Reasons to Consider Not Using Bridge Financing as a Startup
Using a bridge loan is not without risks for both the investor and the startup:
Risks for Startups
- Not good if desperate for money - Often, a company's board of directors or executives can make bad decisions when it comes to receiving bridge financing loans, especially in times where the company is in dire need of capital.
- Difficult to decide how much is needed – A startup will need to decide how much it actually needs in a bridge loan, and if it gets it wrong it risks giving away too much of the company's assets or not receiving enough funding to make it to the next funding round.
- Red Flag for other investors – Sometimes, but not always, a bridge loan is a sign that a company is struggling and that the investor doesn't want to write-off their initial investment yet. This means that on occasion other investors will look at a company that has received a bridge loan and be put off from investing.
- Becoming Overcautious - Sometimes the pressure of running a struggling startup having accepted a short-term bridge loan can cause company decisions to over-cautious and decisions to be made that are bad for the company in the long term.
Risks for Investors
- Deciding how much to spend – Investors have the same problem as startups in choosing how much to invest. They want to give enough money to prevent the startup from going bankrupt, but at the same time, they don't want to invest too much in a startup if it does in fact fail to generate enough money to pay them back.
- Loss of Investment – Bridge loans represent a significant risk to an investor's investment. Usually, a note purchase agreement is given to a startup from the investor in which the investor states they are aware they might lose all of their money.
Historically, bridge loans made by angel investors to startups do not end up successful . The loss rate is typically high, and the return on the successful ones is usually not big enough to justify the risk.
Reasons to consider using Bridge Financing as a Startup
There are several benefits to bridge financing for startups and investors as well:
Benefits to Startups
- Prolong life of the company – If a startup is struggling financially a bridge loan represents a suitable short-term loan that can help prolong the life of the company, allowing them a chance to turn things around.
- Make a company more valuable – If a startup is doing well and expanding rapidly a bridge-loan can give it the funds to make that vital next time in terms of expansion and growth allowing existing investors to profit.
- Get a startup off of the ground – These days a bridge loan is being used more and more to help get a startup off of the ground, providing the investment needed at the 'seed' stage of the business to get it started.
- Ease of Use – It is much easier for a startup to receive a bridge loan than to work out the value of their business and how much an investor's equity stake would be.
Benefits to Investors
- Small Investments – Usually a bridge loan will be a fairly small investment in the grand scheme of things, but when it can be converted into equity it could result in a big pay off.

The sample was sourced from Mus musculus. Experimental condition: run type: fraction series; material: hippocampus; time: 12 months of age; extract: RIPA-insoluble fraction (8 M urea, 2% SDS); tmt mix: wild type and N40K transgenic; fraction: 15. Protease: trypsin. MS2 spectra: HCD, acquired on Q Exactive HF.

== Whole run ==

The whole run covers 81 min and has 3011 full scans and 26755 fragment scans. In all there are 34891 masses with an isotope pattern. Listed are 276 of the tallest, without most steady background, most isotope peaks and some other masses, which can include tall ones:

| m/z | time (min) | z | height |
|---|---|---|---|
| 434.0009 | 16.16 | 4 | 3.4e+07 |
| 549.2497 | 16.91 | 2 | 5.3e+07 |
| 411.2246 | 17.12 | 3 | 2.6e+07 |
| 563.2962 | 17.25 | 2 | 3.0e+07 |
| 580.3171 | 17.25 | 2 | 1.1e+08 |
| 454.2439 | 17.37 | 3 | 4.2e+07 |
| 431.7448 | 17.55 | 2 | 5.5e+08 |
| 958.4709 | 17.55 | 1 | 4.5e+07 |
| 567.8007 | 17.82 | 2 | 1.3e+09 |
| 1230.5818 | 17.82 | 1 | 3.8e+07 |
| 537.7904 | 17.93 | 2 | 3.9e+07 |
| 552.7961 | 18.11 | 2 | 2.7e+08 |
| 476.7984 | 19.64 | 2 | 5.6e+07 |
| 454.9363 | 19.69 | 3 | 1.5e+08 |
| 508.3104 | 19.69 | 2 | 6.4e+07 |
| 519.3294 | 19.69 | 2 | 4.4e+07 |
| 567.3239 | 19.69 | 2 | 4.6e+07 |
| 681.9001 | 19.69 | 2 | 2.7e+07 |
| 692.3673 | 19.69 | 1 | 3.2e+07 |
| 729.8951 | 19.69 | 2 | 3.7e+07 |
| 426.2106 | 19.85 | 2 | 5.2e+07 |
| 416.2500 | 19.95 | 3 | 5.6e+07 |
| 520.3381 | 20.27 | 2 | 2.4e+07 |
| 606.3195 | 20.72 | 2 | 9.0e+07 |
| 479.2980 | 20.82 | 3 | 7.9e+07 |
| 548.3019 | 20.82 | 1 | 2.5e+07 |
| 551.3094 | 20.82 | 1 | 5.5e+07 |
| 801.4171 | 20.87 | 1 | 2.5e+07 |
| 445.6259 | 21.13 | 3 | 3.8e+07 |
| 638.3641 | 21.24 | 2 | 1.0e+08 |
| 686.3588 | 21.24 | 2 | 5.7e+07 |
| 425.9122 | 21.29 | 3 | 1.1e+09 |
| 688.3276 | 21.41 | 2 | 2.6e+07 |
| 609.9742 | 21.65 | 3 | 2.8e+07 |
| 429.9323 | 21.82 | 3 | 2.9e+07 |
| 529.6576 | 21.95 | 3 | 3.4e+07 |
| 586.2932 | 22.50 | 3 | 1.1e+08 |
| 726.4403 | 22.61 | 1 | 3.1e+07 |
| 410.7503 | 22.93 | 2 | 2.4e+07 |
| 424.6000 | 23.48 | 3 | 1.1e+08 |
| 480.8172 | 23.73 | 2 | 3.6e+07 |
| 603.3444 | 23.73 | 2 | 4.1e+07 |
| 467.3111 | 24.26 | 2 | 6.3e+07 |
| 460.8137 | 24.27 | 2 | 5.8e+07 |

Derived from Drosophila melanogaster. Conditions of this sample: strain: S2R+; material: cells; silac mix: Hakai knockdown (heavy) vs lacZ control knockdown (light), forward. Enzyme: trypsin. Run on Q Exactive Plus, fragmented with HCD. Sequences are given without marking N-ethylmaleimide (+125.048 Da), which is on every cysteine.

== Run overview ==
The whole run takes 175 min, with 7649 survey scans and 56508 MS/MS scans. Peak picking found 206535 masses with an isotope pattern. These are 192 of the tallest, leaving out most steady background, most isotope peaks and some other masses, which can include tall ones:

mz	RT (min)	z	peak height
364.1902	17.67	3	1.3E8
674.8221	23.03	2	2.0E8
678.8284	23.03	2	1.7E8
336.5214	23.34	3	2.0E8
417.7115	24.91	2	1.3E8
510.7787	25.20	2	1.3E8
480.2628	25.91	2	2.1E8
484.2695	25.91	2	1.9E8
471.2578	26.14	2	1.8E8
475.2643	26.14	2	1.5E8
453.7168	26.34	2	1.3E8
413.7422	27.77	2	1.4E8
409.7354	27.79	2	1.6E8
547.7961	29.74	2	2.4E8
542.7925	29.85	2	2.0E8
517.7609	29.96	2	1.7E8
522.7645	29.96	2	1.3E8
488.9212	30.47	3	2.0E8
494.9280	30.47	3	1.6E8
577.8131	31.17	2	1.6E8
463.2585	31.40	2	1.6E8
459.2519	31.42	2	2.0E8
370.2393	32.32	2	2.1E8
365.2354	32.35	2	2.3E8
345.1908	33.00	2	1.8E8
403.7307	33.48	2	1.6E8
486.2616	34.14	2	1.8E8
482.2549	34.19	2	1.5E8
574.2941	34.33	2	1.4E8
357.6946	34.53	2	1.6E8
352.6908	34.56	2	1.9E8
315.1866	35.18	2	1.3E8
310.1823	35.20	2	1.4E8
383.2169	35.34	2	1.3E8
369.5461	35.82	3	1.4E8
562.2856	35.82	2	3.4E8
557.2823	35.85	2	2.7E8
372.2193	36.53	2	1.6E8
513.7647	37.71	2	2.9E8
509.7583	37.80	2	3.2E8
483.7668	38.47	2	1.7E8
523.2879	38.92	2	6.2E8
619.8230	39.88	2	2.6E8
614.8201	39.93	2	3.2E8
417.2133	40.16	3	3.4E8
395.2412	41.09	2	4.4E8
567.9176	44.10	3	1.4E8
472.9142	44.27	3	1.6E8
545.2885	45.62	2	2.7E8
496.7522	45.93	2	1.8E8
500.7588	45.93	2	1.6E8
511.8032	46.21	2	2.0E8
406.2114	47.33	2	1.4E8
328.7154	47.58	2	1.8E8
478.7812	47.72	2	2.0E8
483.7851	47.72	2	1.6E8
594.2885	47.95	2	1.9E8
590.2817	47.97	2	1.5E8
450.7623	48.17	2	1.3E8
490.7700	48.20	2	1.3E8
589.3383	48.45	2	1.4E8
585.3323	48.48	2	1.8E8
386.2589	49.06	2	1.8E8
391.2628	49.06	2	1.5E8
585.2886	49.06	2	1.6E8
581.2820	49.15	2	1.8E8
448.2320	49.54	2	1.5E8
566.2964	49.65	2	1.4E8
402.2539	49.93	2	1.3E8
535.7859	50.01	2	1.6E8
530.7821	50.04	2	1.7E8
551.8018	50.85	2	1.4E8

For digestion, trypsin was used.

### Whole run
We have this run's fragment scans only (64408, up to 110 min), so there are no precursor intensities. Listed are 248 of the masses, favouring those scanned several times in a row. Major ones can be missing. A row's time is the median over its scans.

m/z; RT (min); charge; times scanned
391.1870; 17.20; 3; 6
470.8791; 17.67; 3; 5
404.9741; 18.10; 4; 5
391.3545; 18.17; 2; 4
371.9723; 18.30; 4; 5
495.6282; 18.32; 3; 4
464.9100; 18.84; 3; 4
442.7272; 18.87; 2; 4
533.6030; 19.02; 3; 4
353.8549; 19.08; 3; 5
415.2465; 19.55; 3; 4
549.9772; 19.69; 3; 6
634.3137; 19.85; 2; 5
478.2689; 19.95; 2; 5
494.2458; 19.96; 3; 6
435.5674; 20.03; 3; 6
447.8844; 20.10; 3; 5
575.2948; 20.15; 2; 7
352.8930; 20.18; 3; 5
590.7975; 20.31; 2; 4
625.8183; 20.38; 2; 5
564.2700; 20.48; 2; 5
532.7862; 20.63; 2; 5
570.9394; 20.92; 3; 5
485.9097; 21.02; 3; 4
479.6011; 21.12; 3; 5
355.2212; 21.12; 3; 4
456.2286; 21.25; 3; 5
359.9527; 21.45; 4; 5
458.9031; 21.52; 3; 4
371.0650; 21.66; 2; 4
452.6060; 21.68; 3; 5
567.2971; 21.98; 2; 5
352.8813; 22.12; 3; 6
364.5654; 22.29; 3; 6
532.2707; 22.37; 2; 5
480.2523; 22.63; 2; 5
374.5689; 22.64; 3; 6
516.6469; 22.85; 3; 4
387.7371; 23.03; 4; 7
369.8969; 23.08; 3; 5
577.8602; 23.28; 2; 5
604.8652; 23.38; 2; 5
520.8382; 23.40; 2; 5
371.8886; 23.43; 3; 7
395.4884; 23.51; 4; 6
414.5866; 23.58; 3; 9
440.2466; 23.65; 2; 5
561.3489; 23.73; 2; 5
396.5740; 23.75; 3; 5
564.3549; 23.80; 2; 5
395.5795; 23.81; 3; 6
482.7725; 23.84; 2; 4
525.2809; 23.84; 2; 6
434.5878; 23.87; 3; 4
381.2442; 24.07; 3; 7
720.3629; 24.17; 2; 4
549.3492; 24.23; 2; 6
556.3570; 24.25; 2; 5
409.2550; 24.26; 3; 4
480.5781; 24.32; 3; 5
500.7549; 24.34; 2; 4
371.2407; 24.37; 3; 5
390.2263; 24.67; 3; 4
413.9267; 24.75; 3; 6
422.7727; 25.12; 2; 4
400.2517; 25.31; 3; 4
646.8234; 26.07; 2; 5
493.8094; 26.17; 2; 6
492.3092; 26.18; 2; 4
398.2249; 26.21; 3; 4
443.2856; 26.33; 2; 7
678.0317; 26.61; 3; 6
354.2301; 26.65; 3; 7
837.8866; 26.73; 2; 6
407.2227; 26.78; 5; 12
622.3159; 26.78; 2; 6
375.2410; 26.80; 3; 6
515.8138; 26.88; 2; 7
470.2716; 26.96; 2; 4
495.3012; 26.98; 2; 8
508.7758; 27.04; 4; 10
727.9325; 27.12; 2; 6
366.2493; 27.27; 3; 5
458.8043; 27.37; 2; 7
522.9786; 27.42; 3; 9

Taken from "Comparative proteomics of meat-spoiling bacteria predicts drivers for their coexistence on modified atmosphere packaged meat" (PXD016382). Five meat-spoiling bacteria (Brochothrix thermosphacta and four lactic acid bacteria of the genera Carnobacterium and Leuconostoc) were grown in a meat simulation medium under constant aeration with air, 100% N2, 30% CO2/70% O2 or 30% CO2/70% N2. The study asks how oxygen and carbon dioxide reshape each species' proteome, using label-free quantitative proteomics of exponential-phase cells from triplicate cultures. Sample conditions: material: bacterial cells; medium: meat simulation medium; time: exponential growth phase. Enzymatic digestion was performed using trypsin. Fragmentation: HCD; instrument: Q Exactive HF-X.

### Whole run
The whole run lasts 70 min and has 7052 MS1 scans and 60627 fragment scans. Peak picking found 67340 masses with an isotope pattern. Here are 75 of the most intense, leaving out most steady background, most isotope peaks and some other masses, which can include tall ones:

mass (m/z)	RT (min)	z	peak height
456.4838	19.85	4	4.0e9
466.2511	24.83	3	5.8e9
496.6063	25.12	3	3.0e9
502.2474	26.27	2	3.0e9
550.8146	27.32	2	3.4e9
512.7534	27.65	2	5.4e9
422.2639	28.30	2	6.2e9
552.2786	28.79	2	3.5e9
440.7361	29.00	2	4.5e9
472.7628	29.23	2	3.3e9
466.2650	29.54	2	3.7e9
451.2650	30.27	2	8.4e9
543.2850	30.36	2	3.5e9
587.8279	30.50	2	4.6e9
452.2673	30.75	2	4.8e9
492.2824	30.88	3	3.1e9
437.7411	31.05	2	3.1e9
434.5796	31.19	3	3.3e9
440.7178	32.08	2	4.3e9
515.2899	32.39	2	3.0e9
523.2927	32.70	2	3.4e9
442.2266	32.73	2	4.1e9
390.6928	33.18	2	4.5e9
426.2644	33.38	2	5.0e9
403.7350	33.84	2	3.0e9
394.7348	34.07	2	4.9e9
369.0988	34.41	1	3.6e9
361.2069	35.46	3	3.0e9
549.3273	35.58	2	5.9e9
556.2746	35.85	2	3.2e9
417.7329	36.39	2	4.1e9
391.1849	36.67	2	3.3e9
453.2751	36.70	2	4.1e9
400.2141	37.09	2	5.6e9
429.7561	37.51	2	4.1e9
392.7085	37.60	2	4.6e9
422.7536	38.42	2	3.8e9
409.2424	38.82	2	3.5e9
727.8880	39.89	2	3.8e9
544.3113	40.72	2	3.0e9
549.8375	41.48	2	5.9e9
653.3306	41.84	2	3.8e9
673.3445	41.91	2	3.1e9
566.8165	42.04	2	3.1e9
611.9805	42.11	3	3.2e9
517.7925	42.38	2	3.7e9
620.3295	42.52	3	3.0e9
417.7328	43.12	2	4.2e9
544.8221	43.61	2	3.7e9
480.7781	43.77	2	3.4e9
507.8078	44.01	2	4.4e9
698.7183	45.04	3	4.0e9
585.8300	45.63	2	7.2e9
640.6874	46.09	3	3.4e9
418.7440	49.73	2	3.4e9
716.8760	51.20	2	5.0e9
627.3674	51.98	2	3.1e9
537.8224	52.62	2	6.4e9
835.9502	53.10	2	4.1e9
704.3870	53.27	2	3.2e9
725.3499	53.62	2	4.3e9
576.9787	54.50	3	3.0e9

- Options are open – Bridge loans allow an investor the choice of ending their engagement with a company once they've received their money back, or continuing to invest.
Several tech startups such as Facebook, Twitter, and Yelp were only possible after years of venture capital and bridge financing funding that fueled growth. Now, these free apps and services have changed the way we live and the investors will have received a healthy return on their investment.
- Not getting the right size bridge loan – When making a bridge loan it is important that the right size loan is received. Otherwise, a company will not be able to 'bridge' to the next transaction.
- Not doing enough to convince investors a bridge will result in a return – Investors will not make a 'bridge to nowhere' they need to be convinced that a startup has a plan to garner new investment and pay the bridge back.
Frequently Asked Questions
- What is a 'Go Shop' and 'No Shop'?
A 'Go Shop' or 'No Shop' is an agreement that a startup might have with an investor. If it is 'No Shop' the start will have agreed to solely negotiate any future funding with that specific investor for a period of time. If it is 'Go Shop' they will be allowed to 'shop around' for more, or better investments.
- What's the better way to handle the board?
It's better to handle transactions at an active board meeting rather than by unanimous written consent of the board members. This shows courts that the board members are actively behind the company's decisions.
- What interest rate might I pay on a bridge loan?
It depends on the current rate and whether or not the investor has a warrant coverage or discount. However, it's usually between 6 percent and 12 percent.
- What should the terms of bridge loan warrant coverage be?
A bridge loan warrant should have the following terms:
- It should be applicable in the next round of funding. E.g. if a company receives a bridge loan to 'bridge' between round A and round B funding, the warrant should be active for round B.
- The warranty coverage should be in connection with the note, using the following formula.
[number of shares issuable upon exercise of warrant] = [principal amount of loan] * [warrant coverage percentage] / [exercise price per share in the next round of financing]
So, 20 percent warrant coverage on a $500,000 bridge loan assuming that the next round price is $2.00/share would be: [50,000 shares] = [$500,000] * [0.20] / [$2.00]
- The price of purchasing the shares in the warrant should be the price per share in the next round of financing. Usually, it is fixed at the last round price.
- A warrant is usually valid for a period of three to seven years with five being fairly common.
- Warrants should expire when a startup is sold and should probably expire on an IPO. But the warrant holder will have the opportunity to purchase the shares before these events.